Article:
Kansas City Royals: At Ten Years, Let Eric Hosmer Walk

Yesterday, Ken Rosenthal wrote about the impending free agency of Kansas City Royals first baseman Eric Hosmer following the 2017 season, and what they think he’ll be expecting when he hits the market.

The Kansas City Royals are expecting that Hosmer, who will be entering his age 27 season in 2017, will be looking for a contract in the vicinity of a ten-year deal. Ten years is a very, very long time. The recent trend in baseball has been to move away from longer deals and focus more on shorter deals worth more money annually in order to get out from under bad contracts sooner. A small market team like the Royals can’t afford to have a ton of money tied up in one player, and so help them if that player doesn’t perform.

Yes, Hosmer is the face of the franchise, but he has already brought the city a World Series championship. Could he bring home another one? Potentially, but having financial flexibility could do the same trick.

While Hosmer’s counting stats were the best of his career in 2016 with 25 homers and 104 RBI, his strikeout rate went up (19.8%), his walk rate went down (8.5%) and his batting average (.266) and on-base percentage (.328) were just okay.

This all led to Hosmer being a park-adjusted league average hitter with a 101 wRC+ according to FanGraphs. The best season he has turned in at the plate was in 2015 when he put up a 123 wRC+, which is 23 percent above league average. It’s likely too early to call this a decline, but it does point out that even at his best he’s not the kind of player that gets a huge deal. Over his career his fWAR stands at 5.6 across six big league seasons. That’s just under one win per season, which is about $8MM per season if you’re paying per win and rounding up slightly. It’s doubtful that a ten year deal would cost the Royals $80M.

Instead, he’s likely looking to cash in around $150-200M, which is absurdly high, even if you’re paying for past performance, which is what generally gets players their gaudy contracts. In Hosmer’s case, you’d be hoping that taking him out of Kauffman Field would make him a much better offensive player–and be willing to pay big bucks on that gamble.

Rosenthal mentions that the Red Sox, Phillies and Mets could all be looking for first basemen next winter, but the Sox have Sam Travis in the minors as a backup to Hanley Ramirez. The Phillies are still in rebuild mode, and will likely see what they get from Tommy Joseph (113 wRC+ in 2016) at first this season, and if he struggles, turn it over to prospect Rhys Hoskins who belted 38 homers in the Eastern League last year. They will be looking to spend money, but first base may not be their primary concern.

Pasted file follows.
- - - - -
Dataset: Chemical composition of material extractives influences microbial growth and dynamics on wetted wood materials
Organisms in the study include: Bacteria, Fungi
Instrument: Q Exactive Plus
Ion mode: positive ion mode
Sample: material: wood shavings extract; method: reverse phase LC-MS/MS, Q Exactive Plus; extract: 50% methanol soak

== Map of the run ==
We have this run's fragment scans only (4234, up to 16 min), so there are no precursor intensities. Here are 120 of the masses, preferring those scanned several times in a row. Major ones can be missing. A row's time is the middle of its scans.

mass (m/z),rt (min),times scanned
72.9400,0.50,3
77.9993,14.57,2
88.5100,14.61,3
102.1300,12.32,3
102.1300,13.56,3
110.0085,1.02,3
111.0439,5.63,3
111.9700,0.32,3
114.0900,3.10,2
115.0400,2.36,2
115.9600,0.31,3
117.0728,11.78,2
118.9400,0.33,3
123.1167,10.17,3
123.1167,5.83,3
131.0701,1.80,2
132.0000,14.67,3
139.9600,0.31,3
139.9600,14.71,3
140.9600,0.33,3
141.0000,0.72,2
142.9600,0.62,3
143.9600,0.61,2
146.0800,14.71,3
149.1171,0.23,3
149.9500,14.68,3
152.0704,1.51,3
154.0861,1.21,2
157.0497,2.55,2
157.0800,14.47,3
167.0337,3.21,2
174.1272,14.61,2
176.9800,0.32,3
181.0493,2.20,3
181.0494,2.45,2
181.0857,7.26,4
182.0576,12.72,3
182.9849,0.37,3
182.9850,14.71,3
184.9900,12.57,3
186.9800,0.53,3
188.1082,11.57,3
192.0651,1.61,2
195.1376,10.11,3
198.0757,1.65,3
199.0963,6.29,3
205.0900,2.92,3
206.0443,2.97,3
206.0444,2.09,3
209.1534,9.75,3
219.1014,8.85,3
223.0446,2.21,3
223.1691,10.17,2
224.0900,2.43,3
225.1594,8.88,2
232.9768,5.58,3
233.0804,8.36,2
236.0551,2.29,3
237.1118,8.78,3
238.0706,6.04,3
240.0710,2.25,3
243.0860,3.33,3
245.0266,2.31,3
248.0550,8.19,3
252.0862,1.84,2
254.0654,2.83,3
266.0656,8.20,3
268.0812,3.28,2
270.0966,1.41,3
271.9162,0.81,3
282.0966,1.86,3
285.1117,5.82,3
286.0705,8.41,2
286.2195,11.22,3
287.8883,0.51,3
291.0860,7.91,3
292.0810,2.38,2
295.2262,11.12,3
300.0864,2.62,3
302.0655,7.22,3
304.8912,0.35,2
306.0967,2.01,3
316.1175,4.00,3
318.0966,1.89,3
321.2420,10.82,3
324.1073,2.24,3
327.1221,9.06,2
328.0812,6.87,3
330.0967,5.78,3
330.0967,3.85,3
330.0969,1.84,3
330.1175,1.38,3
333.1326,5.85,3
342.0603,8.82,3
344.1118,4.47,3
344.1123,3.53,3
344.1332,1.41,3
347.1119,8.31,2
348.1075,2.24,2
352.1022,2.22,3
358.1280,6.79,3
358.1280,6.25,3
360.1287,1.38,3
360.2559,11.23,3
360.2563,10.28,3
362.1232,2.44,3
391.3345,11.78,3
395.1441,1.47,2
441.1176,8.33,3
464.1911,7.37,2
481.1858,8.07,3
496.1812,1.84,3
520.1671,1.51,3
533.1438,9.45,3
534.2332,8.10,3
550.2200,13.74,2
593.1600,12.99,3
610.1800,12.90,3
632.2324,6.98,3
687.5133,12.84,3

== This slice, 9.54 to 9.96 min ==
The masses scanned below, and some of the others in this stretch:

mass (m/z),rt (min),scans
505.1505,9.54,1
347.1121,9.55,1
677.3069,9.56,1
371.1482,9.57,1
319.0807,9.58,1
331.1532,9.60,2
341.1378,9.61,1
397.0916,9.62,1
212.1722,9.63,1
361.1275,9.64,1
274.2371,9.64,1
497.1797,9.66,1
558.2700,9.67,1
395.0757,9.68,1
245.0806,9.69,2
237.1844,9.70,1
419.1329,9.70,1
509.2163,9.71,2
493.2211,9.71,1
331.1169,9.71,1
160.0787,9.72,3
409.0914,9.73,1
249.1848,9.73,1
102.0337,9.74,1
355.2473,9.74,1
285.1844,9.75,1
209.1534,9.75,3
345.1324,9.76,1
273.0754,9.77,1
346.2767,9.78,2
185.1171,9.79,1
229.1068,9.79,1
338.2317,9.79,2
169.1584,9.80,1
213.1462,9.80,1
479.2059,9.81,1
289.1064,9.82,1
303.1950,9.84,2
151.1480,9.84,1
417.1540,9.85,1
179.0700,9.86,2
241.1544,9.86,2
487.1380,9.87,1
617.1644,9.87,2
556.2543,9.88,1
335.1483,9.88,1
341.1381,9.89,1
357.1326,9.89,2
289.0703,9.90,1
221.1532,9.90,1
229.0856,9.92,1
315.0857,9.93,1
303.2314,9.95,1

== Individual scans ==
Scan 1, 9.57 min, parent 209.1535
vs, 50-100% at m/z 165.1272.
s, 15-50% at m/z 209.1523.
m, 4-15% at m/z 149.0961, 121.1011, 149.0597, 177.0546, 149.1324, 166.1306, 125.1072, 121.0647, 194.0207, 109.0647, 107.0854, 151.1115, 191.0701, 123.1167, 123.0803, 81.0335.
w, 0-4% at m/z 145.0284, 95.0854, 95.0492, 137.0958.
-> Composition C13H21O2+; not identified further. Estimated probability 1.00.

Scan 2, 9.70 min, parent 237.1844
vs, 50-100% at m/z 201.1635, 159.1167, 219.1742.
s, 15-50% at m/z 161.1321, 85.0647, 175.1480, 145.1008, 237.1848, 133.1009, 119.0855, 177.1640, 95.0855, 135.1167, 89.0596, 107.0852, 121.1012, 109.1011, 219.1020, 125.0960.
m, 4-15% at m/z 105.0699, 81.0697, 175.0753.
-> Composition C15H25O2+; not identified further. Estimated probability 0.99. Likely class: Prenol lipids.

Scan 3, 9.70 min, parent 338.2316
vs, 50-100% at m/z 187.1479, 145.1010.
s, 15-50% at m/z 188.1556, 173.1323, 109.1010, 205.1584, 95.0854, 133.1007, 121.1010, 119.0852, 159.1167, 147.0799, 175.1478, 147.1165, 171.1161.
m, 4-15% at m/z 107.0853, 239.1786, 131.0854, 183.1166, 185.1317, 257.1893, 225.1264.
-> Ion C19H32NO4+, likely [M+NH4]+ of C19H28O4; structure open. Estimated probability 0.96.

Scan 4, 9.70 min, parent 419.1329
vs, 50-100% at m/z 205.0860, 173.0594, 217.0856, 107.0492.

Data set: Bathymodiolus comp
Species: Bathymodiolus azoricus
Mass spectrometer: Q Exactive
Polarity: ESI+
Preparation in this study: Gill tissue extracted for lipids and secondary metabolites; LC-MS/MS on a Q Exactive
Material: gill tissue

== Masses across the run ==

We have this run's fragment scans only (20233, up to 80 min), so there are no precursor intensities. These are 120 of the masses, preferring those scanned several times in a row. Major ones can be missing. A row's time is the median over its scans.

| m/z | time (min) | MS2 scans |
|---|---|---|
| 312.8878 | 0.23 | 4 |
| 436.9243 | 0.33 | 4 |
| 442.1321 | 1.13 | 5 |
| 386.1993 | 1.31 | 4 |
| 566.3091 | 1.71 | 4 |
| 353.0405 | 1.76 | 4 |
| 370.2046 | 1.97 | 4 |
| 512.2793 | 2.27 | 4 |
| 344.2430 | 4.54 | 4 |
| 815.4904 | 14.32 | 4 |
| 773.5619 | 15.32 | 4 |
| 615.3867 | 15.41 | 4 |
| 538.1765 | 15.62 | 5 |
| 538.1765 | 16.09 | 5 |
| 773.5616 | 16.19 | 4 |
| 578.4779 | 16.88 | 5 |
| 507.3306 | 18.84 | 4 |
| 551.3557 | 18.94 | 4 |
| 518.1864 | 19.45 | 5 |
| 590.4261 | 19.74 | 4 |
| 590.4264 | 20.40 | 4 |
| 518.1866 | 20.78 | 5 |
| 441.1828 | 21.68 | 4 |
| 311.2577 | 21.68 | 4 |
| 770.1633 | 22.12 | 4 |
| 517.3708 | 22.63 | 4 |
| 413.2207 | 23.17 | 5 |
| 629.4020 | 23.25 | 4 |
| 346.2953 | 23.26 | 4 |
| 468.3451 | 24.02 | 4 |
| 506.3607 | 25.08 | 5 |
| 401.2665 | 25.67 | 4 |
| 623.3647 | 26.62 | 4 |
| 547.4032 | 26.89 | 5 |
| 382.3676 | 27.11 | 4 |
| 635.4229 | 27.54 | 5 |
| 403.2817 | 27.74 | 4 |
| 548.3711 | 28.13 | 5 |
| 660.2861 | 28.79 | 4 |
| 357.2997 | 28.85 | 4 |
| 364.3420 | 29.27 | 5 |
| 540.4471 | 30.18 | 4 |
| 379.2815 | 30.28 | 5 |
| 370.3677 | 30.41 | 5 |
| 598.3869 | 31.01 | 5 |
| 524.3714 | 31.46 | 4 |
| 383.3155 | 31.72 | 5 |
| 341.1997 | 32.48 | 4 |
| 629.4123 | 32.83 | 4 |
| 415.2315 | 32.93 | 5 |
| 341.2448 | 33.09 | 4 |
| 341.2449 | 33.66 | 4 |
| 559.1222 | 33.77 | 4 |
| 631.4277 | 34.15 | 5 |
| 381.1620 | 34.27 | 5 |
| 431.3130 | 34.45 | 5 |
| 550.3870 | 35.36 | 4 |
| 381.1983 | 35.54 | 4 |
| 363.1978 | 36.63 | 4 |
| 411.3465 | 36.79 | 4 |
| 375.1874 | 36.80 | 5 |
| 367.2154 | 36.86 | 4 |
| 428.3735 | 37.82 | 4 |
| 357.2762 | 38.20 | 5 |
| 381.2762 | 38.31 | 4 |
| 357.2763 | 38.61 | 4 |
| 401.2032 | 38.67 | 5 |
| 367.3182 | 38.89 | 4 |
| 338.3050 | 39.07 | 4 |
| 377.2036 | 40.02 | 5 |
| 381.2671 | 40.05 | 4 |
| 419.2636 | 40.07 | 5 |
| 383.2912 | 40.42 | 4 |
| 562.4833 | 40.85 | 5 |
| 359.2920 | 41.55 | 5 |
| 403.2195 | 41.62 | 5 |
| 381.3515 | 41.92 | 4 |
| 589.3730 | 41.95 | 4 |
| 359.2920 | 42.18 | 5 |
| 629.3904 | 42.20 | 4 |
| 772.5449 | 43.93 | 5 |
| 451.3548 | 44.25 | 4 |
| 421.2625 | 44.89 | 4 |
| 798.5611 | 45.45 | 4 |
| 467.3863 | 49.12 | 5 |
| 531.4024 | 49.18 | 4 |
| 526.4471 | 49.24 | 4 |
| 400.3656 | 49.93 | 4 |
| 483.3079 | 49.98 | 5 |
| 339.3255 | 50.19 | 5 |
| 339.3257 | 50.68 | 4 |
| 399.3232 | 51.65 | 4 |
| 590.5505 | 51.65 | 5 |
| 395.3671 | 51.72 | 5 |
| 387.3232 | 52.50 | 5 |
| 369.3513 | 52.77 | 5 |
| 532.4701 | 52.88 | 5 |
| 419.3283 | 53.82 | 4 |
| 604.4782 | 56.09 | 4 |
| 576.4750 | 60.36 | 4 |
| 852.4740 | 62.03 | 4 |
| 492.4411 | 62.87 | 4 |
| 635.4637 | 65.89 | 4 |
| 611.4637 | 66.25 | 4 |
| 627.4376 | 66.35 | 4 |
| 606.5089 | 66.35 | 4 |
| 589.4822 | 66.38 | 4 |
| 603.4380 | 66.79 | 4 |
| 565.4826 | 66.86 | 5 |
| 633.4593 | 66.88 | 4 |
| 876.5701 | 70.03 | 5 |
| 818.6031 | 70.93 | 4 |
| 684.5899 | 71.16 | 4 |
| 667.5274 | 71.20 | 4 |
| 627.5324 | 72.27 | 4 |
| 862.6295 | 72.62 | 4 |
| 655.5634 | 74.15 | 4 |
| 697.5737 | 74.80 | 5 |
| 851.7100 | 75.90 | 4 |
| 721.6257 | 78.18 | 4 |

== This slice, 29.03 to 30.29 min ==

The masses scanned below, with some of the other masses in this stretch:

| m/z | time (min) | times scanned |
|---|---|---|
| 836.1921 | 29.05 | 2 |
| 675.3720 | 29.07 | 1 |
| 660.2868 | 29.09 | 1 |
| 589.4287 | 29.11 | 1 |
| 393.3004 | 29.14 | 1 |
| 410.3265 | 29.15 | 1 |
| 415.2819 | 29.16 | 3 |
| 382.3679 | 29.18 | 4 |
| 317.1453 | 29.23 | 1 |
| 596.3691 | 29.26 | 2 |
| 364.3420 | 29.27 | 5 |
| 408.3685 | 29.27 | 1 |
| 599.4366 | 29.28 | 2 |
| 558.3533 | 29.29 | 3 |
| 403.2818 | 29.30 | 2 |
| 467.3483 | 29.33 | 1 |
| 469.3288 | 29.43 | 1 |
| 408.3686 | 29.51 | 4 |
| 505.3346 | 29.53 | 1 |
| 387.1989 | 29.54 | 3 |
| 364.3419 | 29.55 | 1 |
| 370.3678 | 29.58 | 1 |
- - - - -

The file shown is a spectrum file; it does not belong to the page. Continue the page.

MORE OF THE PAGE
The Mets are an intriguing option, however. Lucas Duda is a power threat with an injury history and will be entering his age 32 season in 2018. The chances that the Mets look elsewhere are fairly high, and they would certainly be open to a ridiculous contract for so-so production (See: most contracts handed out by the Mets). On the flip side of that, they also have Dominic Smith who could be ready to take over at first by 2018 after spending last season in Double-A. He’s not the power threat that Duda is, but he could be a cheaper, young version of Hosmer.

That all said, there is going to be a team out there that is looking to make a splashy signing, and Hosmer will certainly be the best first baseman available on the market. If he wants to cash in, however, he should focus less on the power numbers and more on being a complete hitter. We saw this offseason that power alone isn’t going to get free agents paid, and while Hosmer is a definite upgrade over the Chris Carters of the market, Carter did have a better DRS (Defensive Runs Saved) score than Hosmer last season at -5 to -6.

Just because Prince Fielder received a nine year contract (9 years/$214M) and Joey Votto got a ten year deal (10 years/$225) at the same age, doesn’t mean that all first basemen get that kind of money. The worst wRC+ that Votto has put up in his career (124) is still better than Hosmer’s high mark (123), and Votto consistently puts up OBPs of .400+, a feat that Hosmer came within 47 points of reach once–in 2013.

With the recent emphasis on defense around baseball, locking up Hosmer for ten years would be ridiculous, even as a first baseman. His skills will deteriorate at some point, and from what we’ve seen, he’s far from elite already. If a team wanted to offer a 5 year, $70-80M deal, he could definitely live up to that with some minor improvements. But as a Scott Boras client, it’s doubtful that’ll do the trick.

After all of this, I should be an arbiter for the Yankees.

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